Summary of the ProblemOver 200,000 people are incarcerated under the jurisdiction of the Federal Bureau of Prisons, making it the largest prison system in the country.  The federal prison population has increased at least three times the rate of state prisons since 1995,[i] and costs the taxpayers over $5 billion per year.[ii]  As of year end 2006, the Bureau of Prisons was 37 percent over capacity.[iii]  Yet nearly three-fourths of federal prisoners are serving time for a non-violent offense and have no history of violence.  Moreover, federal sentences are often long and excessive, particularly for non-violent offenses, and prisoners are required to serve at least 85 percent of their sentences.  From 1992 to 2002, the average time served in prison for a drug offense increased by 31 percent, from 32.7 months to 42.9 months.  Curbing this exponential prison growth is critical. In comments to the U.S. Sentencing Commission in July 2008, Stephen R. Sady, Chief Deputy Federal Defender in Portland, Oregon, defined the point. "Over-incarceration of federal prisoners takes a huge societal toll: the hundreds of millions of taxpayer dollars wasted; the human costs of individual freedom lost and families broken; and the redefinition of our society as one willing to incarcerate more than is necessary to accomplish legitimate goals of sentencing."

            To alleviate the unwarranted over-incarceration in the federal prison system, the President should support and Congress should pass legislation to expand the amount of and ways to earn good time credit. 

Proposed Solutions:

            Legislative ChangesPass the Literacy, Education, and Rehabilitation Act, H.R. 4283 from 110th Congress. 

Amend Section 3624 of Title 18, United States Code.

            Legislative Appropriations (Solutions w/ Funding Requests): Increasing the amount of good time awards can result in significant cost savings for the Bureau of Prisons.


            Legislative Branch:   House and Senate Judiciary Committees


            Legislative Branch:  Rep. Bobby Scott introduced H.R. 4283 - the Literacy, Education, and Rehabilitation Act (LERA), which provides credit toward service of sentence for satisfactory participation in a designated prison program. The director of the Bureau of Prisons may grant up to 60 credit days per year, in addition to the good conduct credit currently awarded, to a prisoner for successful participation in literacy, education, work training, treatment and other developmental programs. Rep. Scott has introduced LERA in the last two Congresses and the bill currently has three co-sponsors.  No hearings have been held on the legislation.

            Rep. Danny Davis (D-IL) introduced the Federal Prison Work Incentive Act, H.R. 7089 in October 2008 regarding good time credits for federal prisoners.  That bill would restore the pre-Sentencing Reform Act good conduct credit system.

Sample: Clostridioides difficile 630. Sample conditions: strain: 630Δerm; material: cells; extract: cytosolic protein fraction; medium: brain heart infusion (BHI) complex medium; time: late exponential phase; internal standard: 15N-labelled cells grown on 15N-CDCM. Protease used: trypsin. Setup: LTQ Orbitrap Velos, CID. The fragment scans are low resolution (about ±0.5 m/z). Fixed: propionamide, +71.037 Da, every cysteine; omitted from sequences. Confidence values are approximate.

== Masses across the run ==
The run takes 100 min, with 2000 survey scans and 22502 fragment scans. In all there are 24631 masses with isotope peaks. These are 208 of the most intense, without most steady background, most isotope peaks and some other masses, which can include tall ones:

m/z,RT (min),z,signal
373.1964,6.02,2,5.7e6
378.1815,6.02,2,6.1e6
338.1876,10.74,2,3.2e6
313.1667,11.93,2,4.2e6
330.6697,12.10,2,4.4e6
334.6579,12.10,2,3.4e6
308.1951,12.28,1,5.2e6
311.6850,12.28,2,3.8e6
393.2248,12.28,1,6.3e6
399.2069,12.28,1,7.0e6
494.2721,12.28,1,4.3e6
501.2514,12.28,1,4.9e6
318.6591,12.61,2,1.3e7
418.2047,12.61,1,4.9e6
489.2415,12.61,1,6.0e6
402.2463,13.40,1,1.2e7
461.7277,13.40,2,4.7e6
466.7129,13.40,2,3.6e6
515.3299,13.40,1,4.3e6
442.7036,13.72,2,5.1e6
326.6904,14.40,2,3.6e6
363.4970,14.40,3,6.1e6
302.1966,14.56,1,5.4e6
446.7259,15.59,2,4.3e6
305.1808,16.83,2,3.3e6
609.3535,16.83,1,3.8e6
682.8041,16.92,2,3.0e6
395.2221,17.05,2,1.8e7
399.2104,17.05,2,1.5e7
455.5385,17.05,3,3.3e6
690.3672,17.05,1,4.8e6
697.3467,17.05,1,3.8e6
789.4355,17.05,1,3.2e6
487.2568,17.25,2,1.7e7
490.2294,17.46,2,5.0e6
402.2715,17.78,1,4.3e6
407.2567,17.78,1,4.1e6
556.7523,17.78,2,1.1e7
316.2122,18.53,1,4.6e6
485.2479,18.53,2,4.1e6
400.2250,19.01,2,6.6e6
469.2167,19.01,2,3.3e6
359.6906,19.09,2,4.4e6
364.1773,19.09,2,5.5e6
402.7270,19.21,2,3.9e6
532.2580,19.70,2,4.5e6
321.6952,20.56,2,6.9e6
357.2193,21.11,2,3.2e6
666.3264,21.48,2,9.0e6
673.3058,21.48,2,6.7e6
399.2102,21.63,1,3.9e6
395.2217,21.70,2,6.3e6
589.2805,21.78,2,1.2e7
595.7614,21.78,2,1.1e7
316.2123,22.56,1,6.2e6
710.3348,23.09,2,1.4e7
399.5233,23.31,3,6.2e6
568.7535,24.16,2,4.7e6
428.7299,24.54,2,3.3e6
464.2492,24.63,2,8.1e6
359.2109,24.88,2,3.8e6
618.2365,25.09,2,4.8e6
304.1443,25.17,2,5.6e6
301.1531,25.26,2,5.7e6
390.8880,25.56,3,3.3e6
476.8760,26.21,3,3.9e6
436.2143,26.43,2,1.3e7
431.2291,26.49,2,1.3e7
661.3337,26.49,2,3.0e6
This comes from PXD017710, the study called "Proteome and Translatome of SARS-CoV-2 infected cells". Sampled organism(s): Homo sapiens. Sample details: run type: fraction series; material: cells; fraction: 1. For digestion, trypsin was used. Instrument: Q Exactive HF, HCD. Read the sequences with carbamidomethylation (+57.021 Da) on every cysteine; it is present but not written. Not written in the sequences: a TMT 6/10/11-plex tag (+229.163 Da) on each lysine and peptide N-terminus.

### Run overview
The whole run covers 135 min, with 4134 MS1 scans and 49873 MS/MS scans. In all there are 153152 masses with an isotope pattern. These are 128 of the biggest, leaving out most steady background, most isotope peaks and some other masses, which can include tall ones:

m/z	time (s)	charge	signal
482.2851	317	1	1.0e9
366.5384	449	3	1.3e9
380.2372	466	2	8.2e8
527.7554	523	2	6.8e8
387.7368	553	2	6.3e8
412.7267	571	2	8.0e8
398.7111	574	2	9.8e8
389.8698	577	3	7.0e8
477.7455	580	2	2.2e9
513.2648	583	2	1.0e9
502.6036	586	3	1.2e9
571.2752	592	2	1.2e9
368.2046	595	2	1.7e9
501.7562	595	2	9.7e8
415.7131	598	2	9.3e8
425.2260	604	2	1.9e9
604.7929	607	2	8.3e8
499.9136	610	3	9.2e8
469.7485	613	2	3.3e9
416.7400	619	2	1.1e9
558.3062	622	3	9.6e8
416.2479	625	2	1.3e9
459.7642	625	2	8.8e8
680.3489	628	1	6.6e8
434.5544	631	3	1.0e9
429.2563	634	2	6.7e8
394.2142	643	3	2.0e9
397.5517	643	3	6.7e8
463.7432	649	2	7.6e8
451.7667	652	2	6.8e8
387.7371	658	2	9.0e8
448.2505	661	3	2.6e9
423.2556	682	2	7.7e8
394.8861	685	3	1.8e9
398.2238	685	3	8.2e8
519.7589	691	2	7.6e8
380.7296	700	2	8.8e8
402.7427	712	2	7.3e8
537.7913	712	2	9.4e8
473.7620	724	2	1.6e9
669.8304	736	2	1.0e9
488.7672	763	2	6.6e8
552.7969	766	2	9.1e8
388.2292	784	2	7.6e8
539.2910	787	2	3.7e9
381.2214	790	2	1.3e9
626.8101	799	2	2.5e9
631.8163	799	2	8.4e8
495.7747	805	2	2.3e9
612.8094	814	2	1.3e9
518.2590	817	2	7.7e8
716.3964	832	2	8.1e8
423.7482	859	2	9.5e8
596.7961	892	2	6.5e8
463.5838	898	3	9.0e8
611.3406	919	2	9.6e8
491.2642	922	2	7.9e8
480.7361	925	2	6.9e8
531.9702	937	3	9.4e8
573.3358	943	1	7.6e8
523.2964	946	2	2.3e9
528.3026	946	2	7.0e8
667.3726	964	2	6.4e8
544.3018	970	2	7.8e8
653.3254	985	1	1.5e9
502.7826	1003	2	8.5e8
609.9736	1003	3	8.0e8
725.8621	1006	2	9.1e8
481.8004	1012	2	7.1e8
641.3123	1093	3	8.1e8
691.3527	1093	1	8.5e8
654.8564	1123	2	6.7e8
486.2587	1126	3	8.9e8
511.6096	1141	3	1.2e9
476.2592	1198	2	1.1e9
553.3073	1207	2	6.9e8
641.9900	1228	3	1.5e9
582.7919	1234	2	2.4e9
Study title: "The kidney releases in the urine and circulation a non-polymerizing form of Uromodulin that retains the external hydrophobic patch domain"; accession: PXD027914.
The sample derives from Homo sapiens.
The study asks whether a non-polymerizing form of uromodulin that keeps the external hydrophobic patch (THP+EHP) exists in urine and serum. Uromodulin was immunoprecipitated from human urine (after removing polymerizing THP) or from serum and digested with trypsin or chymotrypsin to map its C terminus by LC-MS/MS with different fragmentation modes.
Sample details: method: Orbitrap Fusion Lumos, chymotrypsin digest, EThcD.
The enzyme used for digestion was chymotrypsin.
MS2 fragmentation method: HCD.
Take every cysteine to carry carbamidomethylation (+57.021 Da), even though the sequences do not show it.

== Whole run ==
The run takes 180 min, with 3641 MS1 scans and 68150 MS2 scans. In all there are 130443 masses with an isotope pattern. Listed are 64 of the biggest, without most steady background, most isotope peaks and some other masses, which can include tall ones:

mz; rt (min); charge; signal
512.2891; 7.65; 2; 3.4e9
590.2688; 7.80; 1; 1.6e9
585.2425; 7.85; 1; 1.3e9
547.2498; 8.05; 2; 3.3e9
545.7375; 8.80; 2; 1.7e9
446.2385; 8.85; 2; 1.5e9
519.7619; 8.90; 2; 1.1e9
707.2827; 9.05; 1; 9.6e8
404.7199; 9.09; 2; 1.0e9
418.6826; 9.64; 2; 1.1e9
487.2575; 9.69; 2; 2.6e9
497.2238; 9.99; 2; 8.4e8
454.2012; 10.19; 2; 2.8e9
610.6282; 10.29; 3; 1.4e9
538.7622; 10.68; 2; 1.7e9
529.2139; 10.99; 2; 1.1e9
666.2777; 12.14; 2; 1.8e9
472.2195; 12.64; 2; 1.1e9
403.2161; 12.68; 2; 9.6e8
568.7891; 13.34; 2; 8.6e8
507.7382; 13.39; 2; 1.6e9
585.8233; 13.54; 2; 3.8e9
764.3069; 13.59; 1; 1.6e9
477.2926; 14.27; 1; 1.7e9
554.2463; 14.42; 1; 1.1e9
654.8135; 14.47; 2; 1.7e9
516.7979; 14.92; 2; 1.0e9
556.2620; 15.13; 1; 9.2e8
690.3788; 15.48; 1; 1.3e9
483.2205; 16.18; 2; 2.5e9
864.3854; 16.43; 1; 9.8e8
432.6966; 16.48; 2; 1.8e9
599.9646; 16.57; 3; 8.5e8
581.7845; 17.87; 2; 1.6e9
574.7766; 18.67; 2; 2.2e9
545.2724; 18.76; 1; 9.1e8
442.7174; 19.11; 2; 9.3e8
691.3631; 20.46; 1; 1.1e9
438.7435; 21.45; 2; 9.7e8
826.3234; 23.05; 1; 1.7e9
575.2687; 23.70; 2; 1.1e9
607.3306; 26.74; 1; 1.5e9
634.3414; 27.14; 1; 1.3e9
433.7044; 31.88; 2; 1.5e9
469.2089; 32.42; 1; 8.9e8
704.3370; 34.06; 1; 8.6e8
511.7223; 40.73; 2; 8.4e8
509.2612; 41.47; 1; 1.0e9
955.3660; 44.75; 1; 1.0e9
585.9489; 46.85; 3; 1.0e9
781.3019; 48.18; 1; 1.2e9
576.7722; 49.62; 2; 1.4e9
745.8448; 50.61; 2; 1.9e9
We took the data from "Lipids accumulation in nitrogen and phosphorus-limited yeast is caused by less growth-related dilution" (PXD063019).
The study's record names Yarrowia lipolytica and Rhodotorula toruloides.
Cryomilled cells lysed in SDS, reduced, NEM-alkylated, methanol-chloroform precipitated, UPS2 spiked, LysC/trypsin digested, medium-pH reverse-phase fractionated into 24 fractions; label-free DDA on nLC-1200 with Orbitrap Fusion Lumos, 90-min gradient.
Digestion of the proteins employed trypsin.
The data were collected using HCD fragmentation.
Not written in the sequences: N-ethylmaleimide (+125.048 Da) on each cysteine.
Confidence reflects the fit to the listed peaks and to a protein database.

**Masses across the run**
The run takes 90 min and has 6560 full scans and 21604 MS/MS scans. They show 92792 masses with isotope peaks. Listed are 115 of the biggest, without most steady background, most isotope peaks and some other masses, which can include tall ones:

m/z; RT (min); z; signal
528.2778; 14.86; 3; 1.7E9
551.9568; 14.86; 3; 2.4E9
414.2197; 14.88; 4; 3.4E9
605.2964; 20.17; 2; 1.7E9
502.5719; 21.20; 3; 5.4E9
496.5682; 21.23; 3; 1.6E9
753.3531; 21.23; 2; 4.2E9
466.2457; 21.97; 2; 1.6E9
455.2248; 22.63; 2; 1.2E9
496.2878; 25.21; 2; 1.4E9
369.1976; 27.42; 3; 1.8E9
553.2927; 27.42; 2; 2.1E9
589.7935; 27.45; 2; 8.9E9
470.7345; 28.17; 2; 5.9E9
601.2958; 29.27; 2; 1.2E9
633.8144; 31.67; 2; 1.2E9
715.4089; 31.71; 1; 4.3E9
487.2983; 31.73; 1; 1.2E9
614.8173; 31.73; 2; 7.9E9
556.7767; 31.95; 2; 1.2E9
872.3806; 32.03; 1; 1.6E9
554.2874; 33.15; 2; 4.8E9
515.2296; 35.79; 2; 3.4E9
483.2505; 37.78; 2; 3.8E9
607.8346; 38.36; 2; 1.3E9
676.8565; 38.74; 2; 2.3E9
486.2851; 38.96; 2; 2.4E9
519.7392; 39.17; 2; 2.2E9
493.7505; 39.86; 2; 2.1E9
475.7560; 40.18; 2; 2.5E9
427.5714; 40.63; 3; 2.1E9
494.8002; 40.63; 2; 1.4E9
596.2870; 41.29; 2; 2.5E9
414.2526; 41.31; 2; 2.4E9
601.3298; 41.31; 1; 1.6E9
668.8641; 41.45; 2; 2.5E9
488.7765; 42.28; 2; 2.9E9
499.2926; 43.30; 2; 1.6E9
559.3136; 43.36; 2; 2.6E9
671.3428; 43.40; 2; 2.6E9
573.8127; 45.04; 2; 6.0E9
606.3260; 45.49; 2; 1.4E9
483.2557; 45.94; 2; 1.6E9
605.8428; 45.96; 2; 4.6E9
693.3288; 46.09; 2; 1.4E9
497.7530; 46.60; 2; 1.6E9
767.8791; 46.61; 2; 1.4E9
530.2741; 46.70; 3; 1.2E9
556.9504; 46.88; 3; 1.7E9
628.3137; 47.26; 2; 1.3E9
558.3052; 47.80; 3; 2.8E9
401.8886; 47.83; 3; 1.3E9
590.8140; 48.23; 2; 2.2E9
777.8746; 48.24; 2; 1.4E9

Potential Allies, Potential Opposition, and Public Opinion:

            Potential Allies:  Citizens United for the Rehabilitation of Errants (CURE), the Constitution Project, National Association of Criminal Defense Lawyers, Families Against Mandatory Minimums, The Sentencing Project, Federal Public and Community Defenders, International Community Corrections Association, Prison Legal News, International CURE, Virginia CURE, Reps. Bobby Scott (D-VA), Danny Davis (D-IL), John Lewis (D-GA) and John Conyers (D-MI), and FedCURE

            Potential OppositionOpponents of expanded good time credits will charge that these policies are coddling prisoners, but the reality is that federal prisons are overcrowded, and prisoners lack incentives for good behavior.  Some opponents may include the Fraternal Order of Police and some law enforcement groups.

            Public Opinion:  In a poll conducted by Peter D. Hart Research Associates for the Open Society Institute, entitled Changing Public Attitudes toward the Criminal Justice System, education and job training programs for prisoners were among the most popular policy proposals tested. Three-quarters of the public favored early release for prisoners who participated in rehabilitation programs and considered prisoners engaged in rehabilitative programming a low risk for further offenses.


For Further Information:

Read more about the good time legislation here: http://famm.org/ExploreSentencing/FederalSentencing/BillsinCongress/HR7089FederalPrisonWorkIncentiveAct.aspx.

Recommendations for Federal Criminal Sentencing in a Post-Booker World http://constitutionproject.org/sentencing/article.cfm?messageID=245&categoryId=7 

Principles for the Design and Reform Of Sentencing Systems: A Background Report, http://constitutionproject.org/sentencing/article.cfm?messageID=148&categoryId=7

Mandatory Justice:  The Death Penalty Revisited, http://constitutionproject.org/pdf/mandatoryjusticerevisited.pdf

[i] Sentencing Project, The Federal Prison Population: A Statistical Analysis, http://www.sentencingproject.org/Admin/Documents/publications/inc_federalprisonpop.pdf

[ii] Costs of Incarceration and Supervised Release ($24,922 per inmate in FY 2007), available at http://www.uscourts.gov/newsroom/2008/costs.cfm

[iii] U.S. Department of Justice, Bureau of Justice Statistics Bulletin, Prisoners in 2006 at 5, available at http://www.ojp.usdoj.gov/bjs/pub/pdf/p06.pdf

Last Updated on Wednesday, 19 November 2008 16:27
For more information, please read about us or contact Matthew Allee at the Constitution Project, 202-580-6922.